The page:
Monday, May 5, 2008

how could Google help search in academic libraries?

John Wilkin has an interesting post about various ways Google Scholar could add functionality that would help academic library patrons get to the specialized databases provided by academic libraries. Interestingly, he brings Anurag Acharya, the guy who created Google Scholar, in on the discussion. The ideas generally have to do with learning about the user's needs and then pointing them to the more specialized resources. The post really addresses the problem of metasearch, that is, finding a way to give users a simple, single search box and get them from there to some of the richer, more powerful databases produced for academic research.

But what about once a library patron is in a research database like MLA Bibliography, Historical Abstracts, or Psychinfo? Many of these resources are fairly primitive when it comes to the search functionality and content that they cover. Often you get to search the citations, abstracts, sometimes the fulltext of academic articles. Sure, sometimes more is less, but typically, they don't cover the increasing amount of scholarly material that is out there on the open web. They also certainly don't offer the fulltext of books.

If Google (or another big search vendor) offered a platform that database vendors could mount their systems on, those vendors could make so much better products. Services available to the vendor could include:
  • access to Google search software
  • ability to create an continually updated index of portions of the web alongside proprietary data
  • ability to provide advanced search functionality and data analysis specific to the needs of a particular discipline
  • access to Google Books index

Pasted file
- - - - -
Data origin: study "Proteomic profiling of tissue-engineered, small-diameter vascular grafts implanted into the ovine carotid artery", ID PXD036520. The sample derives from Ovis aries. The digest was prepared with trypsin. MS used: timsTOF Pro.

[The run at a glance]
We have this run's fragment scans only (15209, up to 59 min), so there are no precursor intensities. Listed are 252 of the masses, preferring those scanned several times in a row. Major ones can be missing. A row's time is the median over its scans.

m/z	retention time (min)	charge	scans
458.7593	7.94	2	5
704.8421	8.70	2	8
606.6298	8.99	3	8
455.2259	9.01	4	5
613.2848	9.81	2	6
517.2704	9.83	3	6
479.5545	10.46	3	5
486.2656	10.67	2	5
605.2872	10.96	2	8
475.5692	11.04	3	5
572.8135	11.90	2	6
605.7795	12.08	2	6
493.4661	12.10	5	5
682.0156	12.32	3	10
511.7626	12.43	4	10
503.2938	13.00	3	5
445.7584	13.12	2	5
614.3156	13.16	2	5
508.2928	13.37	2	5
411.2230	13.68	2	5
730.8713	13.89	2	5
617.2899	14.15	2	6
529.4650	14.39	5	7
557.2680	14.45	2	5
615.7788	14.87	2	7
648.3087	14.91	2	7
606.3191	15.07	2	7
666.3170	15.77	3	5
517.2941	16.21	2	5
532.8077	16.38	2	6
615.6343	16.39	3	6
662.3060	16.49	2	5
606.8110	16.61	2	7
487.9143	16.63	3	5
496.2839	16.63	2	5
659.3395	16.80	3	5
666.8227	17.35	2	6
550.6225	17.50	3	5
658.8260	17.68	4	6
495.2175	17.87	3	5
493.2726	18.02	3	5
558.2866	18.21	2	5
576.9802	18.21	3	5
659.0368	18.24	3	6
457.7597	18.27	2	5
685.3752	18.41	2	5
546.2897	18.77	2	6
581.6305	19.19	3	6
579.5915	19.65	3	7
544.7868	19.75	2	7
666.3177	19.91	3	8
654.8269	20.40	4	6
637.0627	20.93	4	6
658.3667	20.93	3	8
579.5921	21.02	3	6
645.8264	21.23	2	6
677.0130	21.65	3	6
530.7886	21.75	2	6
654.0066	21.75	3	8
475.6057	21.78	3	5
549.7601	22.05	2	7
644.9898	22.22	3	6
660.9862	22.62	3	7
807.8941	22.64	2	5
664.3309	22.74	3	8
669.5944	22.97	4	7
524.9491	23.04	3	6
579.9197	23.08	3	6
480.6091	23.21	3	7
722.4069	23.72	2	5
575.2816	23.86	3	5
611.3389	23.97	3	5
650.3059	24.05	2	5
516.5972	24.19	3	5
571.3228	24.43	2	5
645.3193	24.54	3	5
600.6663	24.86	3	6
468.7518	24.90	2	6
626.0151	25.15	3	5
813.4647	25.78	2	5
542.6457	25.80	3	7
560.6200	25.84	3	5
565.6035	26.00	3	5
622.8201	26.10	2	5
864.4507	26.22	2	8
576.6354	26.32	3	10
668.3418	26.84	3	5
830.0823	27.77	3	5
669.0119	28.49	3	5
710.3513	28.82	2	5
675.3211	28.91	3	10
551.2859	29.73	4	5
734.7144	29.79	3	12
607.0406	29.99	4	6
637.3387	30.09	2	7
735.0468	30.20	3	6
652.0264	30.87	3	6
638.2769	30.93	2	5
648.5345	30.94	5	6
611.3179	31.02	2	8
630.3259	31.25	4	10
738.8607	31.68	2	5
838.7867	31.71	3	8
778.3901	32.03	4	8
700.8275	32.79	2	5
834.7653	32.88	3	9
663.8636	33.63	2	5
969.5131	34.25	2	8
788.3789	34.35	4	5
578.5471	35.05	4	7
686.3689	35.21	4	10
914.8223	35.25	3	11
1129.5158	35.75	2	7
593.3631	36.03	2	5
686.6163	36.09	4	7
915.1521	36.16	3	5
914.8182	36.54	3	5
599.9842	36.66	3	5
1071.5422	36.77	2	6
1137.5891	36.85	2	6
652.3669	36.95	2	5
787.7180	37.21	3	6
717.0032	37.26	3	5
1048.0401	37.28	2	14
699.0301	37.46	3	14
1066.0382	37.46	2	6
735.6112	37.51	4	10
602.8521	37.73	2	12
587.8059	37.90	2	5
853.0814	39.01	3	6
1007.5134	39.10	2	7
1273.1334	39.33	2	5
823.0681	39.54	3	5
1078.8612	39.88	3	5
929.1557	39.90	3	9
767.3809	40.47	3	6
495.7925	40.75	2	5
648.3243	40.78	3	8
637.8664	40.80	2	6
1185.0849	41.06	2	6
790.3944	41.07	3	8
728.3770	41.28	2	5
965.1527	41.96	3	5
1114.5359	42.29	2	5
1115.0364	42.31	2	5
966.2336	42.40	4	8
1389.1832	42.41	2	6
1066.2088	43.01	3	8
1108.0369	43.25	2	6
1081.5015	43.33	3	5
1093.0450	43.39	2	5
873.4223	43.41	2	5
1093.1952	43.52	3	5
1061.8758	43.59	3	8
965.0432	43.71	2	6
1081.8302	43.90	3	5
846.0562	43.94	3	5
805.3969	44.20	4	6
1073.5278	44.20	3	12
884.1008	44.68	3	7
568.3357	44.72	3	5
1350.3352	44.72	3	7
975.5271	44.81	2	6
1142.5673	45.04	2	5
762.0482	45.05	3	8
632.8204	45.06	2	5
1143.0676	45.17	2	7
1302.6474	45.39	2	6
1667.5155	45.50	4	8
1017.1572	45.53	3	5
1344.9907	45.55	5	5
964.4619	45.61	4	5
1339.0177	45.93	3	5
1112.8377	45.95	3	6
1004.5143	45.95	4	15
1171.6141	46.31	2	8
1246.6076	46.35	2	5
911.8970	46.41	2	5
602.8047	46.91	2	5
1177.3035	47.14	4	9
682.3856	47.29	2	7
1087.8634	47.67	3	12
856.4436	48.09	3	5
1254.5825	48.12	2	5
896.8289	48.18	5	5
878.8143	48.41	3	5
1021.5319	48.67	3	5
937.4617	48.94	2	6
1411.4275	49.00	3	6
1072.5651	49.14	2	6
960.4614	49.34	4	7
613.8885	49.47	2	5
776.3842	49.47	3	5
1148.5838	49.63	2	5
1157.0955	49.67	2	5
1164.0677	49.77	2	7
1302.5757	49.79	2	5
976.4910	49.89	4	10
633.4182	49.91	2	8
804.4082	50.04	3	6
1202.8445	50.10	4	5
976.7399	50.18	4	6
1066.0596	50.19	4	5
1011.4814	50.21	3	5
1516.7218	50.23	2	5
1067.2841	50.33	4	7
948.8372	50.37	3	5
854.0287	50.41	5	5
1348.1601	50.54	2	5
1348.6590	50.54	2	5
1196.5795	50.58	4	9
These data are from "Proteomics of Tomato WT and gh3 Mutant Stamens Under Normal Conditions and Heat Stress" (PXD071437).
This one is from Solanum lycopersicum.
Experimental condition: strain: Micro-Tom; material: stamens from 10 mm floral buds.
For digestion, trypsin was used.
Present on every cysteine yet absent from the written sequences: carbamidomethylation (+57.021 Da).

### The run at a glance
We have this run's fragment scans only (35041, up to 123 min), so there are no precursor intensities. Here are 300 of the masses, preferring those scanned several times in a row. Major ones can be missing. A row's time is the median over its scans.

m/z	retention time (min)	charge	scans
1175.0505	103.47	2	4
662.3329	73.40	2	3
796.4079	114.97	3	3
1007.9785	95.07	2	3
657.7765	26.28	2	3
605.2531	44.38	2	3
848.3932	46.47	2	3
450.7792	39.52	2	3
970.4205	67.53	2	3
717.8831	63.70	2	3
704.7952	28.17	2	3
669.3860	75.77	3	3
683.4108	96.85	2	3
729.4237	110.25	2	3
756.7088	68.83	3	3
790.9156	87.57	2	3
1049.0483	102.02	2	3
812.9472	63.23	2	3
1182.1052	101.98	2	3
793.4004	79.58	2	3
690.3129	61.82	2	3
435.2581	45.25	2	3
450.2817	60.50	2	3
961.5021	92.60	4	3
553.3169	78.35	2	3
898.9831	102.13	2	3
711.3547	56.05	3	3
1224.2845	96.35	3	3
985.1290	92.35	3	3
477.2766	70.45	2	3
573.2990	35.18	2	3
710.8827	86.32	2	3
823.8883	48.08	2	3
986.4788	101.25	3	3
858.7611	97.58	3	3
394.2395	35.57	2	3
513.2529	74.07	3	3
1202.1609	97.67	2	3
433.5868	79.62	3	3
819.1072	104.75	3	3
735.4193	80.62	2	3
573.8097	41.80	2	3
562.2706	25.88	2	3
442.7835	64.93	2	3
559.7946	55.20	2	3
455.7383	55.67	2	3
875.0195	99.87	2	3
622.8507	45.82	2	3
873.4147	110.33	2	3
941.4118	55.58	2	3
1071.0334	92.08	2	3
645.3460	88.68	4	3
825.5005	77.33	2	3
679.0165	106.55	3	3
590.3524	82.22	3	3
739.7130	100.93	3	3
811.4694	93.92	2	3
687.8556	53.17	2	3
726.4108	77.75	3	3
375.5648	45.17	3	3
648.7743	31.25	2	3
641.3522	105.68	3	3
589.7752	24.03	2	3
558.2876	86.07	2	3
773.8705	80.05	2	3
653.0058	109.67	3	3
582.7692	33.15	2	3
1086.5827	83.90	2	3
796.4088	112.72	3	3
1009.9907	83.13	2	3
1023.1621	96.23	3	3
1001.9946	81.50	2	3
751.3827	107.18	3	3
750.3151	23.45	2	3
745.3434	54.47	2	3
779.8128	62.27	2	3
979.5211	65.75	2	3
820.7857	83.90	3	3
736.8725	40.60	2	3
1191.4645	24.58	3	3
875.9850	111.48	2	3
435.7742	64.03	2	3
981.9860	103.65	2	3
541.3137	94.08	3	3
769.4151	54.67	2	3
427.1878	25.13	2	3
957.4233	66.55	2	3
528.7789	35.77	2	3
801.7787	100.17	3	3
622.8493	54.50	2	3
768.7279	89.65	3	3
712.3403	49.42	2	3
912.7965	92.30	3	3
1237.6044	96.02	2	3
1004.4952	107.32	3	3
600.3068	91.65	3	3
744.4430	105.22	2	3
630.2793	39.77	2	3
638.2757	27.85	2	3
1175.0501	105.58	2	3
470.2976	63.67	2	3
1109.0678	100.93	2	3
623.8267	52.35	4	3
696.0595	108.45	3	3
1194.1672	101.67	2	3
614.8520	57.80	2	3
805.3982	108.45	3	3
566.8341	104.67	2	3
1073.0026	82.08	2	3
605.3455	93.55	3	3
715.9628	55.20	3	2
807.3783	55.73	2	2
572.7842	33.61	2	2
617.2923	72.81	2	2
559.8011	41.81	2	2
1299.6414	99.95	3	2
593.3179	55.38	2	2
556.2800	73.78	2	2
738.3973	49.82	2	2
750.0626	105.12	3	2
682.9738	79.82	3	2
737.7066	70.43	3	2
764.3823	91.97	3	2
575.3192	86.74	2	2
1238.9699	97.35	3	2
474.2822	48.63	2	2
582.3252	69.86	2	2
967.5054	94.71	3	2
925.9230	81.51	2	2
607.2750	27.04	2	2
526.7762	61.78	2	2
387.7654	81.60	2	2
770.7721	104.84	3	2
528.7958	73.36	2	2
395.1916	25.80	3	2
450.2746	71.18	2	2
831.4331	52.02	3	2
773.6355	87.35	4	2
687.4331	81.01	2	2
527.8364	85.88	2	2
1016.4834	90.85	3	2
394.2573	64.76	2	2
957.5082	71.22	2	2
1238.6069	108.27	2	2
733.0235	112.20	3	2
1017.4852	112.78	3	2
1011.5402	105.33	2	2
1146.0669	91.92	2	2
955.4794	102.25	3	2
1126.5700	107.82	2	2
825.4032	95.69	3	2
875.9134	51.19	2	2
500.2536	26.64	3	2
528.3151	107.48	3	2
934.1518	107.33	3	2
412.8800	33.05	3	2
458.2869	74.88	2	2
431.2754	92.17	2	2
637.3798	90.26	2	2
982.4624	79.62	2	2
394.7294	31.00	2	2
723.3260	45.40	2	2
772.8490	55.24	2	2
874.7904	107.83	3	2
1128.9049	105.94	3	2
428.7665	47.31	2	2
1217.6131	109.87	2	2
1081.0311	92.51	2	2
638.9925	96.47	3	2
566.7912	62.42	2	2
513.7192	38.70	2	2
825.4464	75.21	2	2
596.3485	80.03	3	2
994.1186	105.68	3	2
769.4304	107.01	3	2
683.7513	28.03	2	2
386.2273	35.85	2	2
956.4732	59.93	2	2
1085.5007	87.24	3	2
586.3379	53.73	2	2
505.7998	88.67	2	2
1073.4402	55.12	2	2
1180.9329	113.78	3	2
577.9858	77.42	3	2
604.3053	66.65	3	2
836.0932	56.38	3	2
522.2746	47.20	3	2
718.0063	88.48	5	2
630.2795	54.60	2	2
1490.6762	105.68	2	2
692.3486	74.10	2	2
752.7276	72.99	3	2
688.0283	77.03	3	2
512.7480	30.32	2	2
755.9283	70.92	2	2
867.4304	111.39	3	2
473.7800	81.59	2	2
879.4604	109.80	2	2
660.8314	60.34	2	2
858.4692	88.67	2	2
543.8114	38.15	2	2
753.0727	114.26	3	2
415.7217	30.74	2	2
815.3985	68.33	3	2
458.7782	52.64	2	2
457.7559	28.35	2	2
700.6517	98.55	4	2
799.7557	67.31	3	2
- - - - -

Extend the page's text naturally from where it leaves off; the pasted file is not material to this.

Google already sort of offers some of this functionality with its APIs, which could allow mixing results from things like Google Custom Search and Google Books into results from an external resource. But I'm thinking here of an even deeper level of integration. Imagine Historical Abstracts if it also included high quality history websites (including digital archives) and the full text of books in its results.

I suspect that it wouldn't be worth it to Google to design a product for the library research sector. This would need to be an infrastructure product that could span proprietary search needs of multiple industries.

When we got a Search Appliance here at Lewis & Clark, I have to admit, I was kind of disappointed playing around with the admin interface, that you couldn't easily mix in parts of Google's web index with your own proprietary stuff. Guess this is sort of what I'm asking for here.

Scirus is sort of a development in this direction, that is a hybrid of the research database and search engine. Another sort-of-related idea: Dan Cohen has called for Google Books to open up its APIs for scholarly inquiry.

Some folks will no doubt be horrified that I'm suggesting putting more of our eggs in Google's basket. But the idea really is about bringing web scale infrastructure to the service of more specialized, niche needs. Not giving ourselves over to Google, but rather using their data and software as a platform on which to accomplish bigger things.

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